Wednesday, August 22, 2007

Captain Bob Bartlett in The Independent

Excerpted from a Review of The Log of Bob Bartlett
published by Flanker Press, 2006

The Independent
Friday, May 25, 2007
by Mark Callanan

Robert Abram Bartlett is often hailed as one of Newfoundland’s finest sons. Even in his own lifetime, the sea captain, adventurer, author and lecturer attained something of a mythic stature. His survival of multiple shipwrecks (twelve in all), his role in Robert E. Peary’s multiple attempts to reach the North Pole, and the rescue of his crew after the sinking of Vilhjalmur Stefansson’s flagship Karluk (which involved a seven-hundred mile trek across both frozen sea and Siberian coastline for help) made him a darling of the New York social circuit; he often sat as guest of honour at the tables of the rich.

Despite Michael Winter’s iconoclastic portrayal of Captain Bob in his 2004 novel The Big Why (Winter has Bartlett drunkenly confess to the narrator, American artist Rockwell Kent, that he “fisted” a man during a sexual encounter that took place after a visit to a gay fetishist’s club in New York City), it is the image of the rock solid, crag-faced sea captain that prevails. Reading The Log of Bob Bartlett, the captain’s own account of his life on the sea, it is easy to see why he has captured the collective imagination for so long.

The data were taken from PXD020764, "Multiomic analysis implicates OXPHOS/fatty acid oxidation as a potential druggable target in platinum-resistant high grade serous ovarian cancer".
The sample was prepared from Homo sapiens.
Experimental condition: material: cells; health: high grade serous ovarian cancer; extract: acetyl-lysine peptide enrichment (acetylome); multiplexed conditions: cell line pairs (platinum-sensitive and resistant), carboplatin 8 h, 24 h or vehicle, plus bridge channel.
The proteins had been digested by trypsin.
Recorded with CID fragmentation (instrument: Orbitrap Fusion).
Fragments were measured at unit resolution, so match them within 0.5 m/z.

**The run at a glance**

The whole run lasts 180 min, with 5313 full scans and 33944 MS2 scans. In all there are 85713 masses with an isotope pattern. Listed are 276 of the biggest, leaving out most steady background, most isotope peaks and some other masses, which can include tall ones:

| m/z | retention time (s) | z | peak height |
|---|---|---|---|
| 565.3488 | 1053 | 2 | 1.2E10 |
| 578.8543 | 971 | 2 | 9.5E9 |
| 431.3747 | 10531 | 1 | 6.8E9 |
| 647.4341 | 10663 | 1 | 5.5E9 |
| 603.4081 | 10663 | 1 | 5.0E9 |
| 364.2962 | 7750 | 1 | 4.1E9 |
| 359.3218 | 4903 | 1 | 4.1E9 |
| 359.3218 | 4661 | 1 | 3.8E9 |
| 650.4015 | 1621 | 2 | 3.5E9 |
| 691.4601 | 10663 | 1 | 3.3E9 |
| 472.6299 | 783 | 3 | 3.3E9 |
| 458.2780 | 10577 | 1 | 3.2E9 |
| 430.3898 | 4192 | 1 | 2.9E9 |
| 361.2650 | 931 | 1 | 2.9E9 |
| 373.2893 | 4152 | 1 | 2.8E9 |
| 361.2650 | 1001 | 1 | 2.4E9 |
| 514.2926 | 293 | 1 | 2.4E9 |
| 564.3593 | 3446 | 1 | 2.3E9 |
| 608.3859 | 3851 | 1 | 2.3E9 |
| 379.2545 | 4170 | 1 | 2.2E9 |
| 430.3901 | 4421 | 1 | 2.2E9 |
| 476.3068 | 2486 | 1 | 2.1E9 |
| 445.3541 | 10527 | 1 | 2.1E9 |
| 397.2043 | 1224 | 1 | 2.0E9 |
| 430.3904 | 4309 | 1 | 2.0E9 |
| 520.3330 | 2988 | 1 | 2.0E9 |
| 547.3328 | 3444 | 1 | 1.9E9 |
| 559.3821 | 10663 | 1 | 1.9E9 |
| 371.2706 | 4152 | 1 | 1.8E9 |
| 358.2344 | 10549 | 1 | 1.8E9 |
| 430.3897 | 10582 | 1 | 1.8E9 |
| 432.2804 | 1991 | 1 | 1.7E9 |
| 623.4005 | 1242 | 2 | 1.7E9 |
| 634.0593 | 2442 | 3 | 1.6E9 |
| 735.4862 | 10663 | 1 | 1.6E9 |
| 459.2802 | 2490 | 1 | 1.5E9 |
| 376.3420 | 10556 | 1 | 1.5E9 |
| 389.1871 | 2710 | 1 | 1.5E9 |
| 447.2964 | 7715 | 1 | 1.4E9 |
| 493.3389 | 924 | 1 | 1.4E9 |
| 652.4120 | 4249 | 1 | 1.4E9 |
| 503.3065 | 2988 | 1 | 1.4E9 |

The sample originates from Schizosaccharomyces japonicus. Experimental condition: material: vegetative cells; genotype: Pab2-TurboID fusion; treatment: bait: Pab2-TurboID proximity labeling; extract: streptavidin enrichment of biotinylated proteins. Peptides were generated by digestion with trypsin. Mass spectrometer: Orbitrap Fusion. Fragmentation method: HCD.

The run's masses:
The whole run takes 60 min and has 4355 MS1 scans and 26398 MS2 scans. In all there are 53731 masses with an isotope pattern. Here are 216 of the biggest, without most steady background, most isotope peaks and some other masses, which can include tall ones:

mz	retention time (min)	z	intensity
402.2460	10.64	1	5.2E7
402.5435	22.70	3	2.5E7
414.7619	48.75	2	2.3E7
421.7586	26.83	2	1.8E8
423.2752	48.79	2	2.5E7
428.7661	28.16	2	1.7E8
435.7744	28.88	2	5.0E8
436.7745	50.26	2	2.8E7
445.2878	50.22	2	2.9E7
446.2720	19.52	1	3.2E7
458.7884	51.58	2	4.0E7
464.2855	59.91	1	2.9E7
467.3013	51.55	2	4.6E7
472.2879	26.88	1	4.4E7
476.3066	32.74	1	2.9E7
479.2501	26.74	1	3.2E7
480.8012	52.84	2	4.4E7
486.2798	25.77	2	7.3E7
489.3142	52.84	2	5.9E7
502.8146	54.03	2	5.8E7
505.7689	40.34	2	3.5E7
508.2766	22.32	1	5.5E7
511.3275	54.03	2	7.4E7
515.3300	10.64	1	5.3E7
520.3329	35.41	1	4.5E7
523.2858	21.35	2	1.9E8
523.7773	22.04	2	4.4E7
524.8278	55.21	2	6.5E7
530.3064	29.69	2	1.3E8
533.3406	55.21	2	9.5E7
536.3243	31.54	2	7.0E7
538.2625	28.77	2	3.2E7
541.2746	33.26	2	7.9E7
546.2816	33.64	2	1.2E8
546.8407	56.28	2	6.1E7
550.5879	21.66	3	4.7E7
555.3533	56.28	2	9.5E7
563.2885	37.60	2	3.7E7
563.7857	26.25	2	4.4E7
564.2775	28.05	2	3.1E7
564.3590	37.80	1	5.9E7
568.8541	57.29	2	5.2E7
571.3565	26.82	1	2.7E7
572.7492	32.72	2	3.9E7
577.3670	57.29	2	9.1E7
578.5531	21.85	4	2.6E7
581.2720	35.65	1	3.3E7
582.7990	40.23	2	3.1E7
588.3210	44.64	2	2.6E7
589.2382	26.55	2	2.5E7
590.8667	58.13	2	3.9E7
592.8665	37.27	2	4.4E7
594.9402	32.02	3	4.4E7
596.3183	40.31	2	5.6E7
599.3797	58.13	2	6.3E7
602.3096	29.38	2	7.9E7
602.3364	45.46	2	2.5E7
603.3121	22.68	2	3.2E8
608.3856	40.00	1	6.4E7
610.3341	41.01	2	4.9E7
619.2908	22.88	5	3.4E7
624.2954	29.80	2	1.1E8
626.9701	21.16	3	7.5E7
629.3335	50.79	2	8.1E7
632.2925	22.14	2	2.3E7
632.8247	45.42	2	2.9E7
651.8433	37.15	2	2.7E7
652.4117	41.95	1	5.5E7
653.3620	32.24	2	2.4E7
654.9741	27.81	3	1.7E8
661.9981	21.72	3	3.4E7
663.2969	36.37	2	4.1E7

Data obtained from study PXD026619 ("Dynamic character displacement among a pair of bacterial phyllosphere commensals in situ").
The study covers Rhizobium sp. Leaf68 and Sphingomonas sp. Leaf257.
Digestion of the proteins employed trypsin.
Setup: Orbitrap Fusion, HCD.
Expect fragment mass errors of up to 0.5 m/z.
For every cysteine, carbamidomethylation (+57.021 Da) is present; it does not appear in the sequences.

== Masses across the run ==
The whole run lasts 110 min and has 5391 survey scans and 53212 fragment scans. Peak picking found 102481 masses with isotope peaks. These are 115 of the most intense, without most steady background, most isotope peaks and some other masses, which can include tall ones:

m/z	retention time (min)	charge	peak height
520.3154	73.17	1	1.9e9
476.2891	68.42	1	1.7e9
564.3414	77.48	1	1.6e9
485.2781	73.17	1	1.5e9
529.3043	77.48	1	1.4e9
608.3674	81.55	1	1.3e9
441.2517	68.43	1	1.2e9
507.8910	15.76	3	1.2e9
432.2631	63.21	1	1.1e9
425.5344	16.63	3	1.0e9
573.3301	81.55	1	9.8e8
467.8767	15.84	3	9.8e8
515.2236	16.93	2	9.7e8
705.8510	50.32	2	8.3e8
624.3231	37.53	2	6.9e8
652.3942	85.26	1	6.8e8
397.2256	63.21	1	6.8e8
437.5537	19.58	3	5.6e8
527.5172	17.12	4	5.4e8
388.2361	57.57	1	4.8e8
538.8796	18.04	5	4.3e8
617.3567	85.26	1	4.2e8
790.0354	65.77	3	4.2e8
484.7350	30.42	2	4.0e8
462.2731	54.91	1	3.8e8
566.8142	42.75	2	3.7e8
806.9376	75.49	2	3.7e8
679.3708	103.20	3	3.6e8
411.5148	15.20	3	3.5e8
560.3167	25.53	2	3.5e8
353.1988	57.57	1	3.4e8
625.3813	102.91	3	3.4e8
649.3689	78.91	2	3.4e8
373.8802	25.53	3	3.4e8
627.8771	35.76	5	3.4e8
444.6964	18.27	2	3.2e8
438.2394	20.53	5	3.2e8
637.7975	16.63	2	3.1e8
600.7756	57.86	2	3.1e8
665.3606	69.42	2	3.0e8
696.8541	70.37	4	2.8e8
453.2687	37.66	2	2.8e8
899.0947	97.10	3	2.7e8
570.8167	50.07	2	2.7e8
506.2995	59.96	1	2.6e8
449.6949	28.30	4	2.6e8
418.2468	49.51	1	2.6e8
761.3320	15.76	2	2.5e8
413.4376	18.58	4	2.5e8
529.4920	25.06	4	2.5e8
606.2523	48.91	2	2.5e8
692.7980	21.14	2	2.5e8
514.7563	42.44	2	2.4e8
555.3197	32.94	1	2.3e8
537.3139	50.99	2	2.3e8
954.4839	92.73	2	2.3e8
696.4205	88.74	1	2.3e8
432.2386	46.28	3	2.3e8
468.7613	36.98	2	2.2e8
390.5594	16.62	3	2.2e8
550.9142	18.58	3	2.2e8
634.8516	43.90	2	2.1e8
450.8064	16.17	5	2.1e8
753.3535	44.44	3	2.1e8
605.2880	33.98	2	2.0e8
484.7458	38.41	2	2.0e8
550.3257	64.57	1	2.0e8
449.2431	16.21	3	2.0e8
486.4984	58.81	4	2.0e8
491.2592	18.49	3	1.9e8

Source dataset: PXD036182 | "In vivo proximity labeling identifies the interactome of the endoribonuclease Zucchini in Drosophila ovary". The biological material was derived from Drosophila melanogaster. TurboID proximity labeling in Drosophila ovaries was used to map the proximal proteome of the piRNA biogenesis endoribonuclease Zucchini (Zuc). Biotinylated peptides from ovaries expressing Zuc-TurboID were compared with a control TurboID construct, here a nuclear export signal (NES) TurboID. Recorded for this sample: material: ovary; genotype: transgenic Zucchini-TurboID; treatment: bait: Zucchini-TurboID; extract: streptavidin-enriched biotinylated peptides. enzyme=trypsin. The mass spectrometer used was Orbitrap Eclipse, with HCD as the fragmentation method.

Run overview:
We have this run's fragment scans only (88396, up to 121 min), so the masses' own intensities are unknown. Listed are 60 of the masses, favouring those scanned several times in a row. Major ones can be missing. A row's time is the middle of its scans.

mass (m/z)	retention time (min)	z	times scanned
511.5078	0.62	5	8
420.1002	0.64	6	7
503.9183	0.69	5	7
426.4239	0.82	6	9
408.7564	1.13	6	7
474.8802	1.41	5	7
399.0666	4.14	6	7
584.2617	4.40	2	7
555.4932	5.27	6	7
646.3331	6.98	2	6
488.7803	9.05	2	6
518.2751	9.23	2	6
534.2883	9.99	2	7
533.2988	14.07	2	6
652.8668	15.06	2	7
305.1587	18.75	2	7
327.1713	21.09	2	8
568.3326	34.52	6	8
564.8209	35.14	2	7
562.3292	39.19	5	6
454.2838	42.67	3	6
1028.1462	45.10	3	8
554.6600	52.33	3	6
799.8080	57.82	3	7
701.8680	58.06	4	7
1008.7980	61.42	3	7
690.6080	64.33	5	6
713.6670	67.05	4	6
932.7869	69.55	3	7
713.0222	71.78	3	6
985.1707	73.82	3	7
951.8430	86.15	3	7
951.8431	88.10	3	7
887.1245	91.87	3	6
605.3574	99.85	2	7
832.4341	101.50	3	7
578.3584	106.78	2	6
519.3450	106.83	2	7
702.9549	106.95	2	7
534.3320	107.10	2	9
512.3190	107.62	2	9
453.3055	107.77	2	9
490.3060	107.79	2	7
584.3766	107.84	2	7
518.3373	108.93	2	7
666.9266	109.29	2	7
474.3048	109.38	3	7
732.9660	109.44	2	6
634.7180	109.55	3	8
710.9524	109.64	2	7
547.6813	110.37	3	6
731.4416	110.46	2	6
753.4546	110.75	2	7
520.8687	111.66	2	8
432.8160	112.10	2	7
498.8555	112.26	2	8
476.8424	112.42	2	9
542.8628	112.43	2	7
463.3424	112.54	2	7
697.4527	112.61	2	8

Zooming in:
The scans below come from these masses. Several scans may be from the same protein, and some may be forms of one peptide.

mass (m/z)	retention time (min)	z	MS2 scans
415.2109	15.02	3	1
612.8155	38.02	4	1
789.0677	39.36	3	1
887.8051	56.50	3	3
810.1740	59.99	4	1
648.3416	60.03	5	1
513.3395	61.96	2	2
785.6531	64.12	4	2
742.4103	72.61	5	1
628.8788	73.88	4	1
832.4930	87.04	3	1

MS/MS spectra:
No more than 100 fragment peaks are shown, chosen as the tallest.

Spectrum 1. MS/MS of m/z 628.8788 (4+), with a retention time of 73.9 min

Robert Abram Bartlett was born in Brigus, Conception Bay, on August 15, 1875 to William and Mary (Leamon) Bartlett, both Wesleyan Methodists. It was his mother’s intention that her eldest son become a Methodist minister, but the “deep religious atmosphere” of Bartlett’s childhood home was not enough to keep the young man from the nautical life. “Against all visible,” he writes, “there was the dual influence ever at work beneath my boyish exterior: the blood in my healthy young veins and the unending stories of my seafaring relations […] that fell upon my eager ears.”

Though Bartlett dedicates two chapters of this current volume to the Karluk disaster, it is more fully dealt with in The Last Voyage of the Karluk (1916; also reprinted by Flanker Press as a sister volume to The Log). Bartlett’s take on the Peary expeditions to the North Pole is of greater interest here. Of the Cook-Peary polar controversy, he writes: “I […] knew how utterly impossible it was for Cook to have crossed 1,000 miles of Polar Sea ice without supporting parties; especially since he had taken the Ellesmere Land route, which meant hundreds of miles of stiff travel before he even set foot on the Polar Sea.” Yet he stops short of denouncing Cook as a liar [...]


Captain Bob Bartlett's The Last Voyage of the Karluk is also available in an unabridged audio edition from Rattling Books; an unabridged audio edition of Michael Winter's The Big Why is forthcoming from Rattling Books in the fall of 2007.